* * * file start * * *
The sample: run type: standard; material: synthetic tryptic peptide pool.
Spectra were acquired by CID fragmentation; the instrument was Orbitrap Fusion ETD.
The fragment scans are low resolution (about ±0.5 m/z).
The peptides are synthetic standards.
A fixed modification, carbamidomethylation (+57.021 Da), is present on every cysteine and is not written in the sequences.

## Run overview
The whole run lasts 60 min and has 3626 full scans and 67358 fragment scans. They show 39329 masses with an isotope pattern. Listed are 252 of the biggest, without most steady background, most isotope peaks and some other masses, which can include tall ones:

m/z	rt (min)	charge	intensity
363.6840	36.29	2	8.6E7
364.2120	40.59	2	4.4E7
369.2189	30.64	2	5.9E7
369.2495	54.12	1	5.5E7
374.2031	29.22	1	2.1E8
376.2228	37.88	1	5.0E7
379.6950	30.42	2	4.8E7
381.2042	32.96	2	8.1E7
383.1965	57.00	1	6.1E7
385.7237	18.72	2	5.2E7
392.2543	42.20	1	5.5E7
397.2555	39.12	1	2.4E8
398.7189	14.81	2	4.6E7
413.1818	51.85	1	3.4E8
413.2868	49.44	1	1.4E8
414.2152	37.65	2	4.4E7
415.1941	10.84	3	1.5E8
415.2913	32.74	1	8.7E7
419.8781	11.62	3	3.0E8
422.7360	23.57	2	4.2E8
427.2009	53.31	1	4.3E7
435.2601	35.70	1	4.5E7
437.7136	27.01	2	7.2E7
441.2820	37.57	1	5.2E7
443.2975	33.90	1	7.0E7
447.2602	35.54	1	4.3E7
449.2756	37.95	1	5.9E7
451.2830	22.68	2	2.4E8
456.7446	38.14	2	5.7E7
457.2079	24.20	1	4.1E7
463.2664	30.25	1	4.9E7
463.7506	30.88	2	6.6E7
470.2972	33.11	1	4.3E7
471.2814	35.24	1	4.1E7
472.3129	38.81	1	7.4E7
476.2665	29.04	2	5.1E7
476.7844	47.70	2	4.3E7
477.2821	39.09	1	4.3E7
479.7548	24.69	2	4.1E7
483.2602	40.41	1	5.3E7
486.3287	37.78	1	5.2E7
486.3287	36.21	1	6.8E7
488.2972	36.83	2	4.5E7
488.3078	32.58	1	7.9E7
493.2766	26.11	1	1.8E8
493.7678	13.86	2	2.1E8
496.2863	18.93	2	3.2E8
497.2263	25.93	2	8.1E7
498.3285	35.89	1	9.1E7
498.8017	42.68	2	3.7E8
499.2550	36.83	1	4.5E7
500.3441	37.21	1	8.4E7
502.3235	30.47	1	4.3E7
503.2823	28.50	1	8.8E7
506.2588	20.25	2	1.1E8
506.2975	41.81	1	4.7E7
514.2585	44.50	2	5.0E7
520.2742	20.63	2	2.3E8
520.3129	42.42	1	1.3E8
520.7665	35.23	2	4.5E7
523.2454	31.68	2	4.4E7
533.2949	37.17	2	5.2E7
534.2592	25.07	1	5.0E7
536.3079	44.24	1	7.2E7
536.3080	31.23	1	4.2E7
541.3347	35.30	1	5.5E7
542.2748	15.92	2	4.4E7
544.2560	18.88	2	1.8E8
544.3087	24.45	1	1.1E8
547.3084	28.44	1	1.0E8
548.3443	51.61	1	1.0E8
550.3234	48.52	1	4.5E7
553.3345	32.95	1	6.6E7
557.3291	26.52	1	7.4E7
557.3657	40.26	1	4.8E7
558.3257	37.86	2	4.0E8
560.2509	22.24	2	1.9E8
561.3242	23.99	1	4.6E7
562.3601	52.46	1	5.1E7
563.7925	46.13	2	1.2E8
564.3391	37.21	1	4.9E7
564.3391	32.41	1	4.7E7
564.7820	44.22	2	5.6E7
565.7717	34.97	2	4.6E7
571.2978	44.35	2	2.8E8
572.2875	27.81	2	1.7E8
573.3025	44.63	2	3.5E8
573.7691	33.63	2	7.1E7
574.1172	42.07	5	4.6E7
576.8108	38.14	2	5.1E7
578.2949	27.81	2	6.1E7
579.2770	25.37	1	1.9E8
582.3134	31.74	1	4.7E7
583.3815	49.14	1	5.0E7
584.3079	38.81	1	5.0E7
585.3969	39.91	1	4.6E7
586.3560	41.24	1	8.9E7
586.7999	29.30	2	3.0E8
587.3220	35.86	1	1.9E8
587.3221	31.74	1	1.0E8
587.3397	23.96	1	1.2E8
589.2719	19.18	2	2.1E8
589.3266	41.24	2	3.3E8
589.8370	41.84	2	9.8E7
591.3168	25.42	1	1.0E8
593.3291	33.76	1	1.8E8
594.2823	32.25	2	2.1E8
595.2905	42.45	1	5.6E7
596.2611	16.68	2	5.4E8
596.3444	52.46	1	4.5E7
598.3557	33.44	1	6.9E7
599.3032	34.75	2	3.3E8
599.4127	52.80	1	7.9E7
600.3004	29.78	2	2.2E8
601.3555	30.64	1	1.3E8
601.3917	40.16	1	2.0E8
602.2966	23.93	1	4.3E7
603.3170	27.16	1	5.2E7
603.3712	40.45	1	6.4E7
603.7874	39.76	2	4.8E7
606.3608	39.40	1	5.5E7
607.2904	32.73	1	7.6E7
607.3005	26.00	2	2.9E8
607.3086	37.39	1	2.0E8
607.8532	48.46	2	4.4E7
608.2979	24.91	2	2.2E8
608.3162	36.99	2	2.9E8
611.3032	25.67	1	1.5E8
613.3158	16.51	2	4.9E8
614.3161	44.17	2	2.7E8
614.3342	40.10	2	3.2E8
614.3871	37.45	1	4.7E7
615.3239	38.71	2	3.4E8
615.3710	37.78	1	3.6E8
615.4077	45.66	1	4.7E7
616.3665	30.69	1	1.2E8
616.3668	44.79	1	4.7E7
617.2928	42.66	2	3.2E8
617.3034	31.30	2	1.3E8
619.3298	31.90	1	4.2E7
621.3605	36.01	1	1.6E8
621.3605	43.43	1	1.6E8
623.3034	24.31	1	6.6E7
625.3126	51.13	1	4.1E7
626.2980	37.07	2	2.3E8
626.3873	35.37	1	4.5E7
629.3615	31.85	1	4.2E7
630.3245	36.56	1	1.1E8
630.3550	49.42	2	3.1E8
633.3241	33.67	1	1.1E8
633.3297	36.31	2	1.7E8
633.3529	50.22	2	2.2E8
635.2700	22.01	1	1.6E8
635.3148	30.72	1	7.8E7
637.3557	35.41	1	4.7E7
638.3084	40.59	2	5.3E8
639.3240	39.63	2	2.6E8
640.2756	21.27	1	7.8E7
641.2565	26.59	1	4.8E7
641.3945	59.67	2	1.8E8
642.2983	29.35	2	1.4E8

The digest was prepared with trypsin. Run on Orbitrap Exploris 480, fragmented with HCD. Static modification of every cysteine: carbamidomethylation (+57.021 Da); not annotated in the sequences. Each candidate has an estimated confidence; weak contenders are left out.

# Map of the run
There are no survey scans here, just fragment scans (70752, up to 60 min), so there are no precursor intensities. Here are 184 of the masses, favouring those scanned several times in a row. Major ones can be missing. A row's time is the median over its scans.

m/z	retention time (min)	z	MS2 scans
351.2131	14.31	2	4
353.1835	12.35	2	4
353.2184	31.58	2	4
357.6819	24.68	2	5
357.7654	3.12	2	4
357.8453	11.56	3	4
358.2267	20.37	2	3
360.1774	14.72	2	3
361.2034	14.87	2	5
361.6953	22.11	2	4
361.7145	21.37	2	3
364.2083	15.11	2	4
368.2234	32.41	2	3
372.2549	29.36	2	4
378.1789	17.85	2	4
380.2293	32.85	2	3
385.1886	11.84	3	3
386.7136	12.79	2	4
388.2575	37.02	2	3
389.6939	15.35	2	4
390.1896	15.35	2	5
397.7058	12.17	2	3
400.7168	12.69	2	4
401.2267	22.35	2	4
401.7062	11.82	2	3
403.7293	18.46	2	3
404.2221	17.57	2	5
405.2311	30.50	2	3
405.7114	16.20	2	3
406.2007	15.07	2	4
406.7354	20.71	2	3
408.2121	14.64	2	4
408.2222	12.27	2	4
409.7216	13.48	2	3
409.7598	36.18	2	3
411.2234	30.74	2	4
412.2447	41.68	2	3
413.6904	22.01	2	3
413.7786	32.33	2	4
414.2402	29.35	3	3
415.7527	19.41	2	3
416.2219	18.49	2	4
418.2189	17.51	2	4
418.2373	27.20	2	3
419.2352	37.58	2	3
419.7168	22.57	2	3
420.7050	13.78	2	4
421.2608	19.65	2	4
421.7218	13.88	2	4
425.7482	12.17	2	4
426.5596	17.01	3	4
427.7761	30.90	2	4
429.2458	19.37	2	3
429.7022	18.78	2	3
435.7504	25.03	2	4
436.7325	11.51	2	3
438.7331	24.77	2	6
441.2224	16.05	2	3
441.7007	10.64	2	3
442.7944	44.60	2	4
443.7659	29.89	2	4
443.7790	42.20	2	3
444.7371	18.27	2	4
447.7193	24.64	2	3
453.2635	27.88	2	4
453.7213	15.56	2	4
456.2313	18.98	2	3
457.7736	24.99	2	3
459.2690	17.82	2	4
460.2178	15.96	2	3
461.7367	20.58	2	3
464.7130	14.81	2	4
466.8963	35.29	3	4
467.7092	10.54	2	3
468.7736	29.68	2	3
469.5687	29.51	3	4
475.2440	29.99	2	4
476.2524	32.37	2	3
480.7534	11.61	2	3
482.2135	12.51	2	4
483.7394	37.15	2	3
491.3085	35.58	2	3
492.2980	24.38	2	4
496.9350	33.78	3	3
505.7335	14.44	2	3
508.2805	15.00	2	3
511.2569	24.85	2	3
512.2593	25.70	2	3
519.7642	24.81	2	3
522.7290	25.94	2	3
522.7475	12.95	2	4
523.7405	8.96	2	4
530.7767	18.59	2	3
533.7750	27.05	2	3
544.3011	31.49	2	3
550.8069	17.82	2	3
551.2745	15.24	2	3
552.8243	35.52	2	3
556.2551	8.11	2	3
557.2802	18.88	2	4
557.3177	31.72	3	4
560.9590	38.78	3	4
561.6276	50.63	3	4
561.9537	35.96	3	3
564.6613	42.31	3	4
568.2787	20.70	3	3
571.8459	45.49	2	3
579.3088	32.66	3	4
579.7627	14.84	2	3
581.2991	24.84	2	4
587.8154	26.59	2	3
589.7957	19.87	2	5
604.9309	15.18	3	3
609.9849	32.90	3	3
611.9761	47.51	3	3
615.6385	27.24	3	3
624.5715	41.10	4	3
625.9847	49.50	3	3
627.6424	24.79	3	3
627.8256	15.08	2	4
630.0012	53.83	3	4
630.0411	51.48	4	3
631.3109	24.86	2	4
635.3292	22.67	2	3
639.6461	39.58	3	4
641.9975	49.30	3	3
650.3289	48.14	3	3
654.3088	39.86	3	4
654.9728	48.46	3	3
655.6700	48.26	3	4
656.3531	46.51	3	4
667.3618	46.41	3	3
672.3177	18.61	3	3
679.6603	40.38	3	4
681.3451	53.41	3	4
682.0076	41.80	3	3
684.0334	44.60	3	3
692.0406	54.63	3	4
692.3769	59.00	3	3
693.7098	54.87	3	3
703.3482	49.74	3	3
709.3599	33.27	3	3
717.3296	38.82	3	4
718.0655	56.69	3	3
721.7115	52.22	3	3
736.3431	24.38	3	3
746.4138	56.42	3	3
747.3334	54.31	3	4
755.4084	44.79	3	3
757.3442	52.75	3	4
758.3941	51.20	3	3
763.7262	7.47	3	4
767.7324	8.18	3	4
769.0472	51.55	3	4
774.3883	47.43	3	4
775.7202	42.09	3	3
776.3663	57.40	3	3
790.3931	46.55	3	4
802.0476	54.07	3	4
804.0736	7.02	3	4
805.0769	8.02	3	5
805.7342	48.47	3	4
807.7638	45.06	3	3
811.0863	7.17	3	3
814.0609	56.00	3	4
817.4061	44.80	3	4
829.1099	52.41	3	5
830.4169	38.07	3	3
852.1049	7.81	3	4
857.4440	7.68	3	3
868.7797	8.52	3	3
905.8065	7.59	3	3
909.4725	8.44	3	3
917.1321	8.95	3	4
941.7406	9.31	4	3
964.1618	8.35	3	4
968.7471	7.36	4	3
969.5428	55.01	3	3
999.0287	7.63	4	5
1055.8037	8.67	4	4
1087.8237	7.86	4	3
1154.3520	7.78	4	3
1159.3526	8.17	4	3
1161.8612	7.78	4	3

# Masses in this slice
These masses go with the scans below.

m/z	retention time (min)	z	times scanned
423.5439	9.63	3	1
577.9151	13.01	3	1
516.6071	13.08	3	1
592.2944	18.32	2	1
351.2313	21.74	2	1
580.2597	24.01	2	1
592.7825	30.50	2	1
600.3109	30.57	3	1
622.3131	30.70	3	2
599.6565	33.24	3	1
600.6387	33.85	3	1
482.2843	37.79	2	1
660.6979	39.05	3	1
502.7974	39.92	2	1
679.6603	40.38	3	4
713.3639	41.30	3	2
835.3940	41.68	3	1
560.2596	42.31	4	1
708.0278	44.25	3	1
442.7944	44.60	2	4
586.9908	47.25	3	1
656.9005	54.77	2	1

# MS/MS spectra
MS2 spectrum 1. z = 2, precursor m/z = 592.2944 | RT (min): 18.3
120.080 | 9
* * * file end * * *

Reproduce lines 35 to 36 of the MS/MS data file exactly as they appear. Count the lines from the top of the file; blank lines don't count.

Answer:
449.2756	37.95	1	5.9E7
451.2830	22.68	2	2.4E8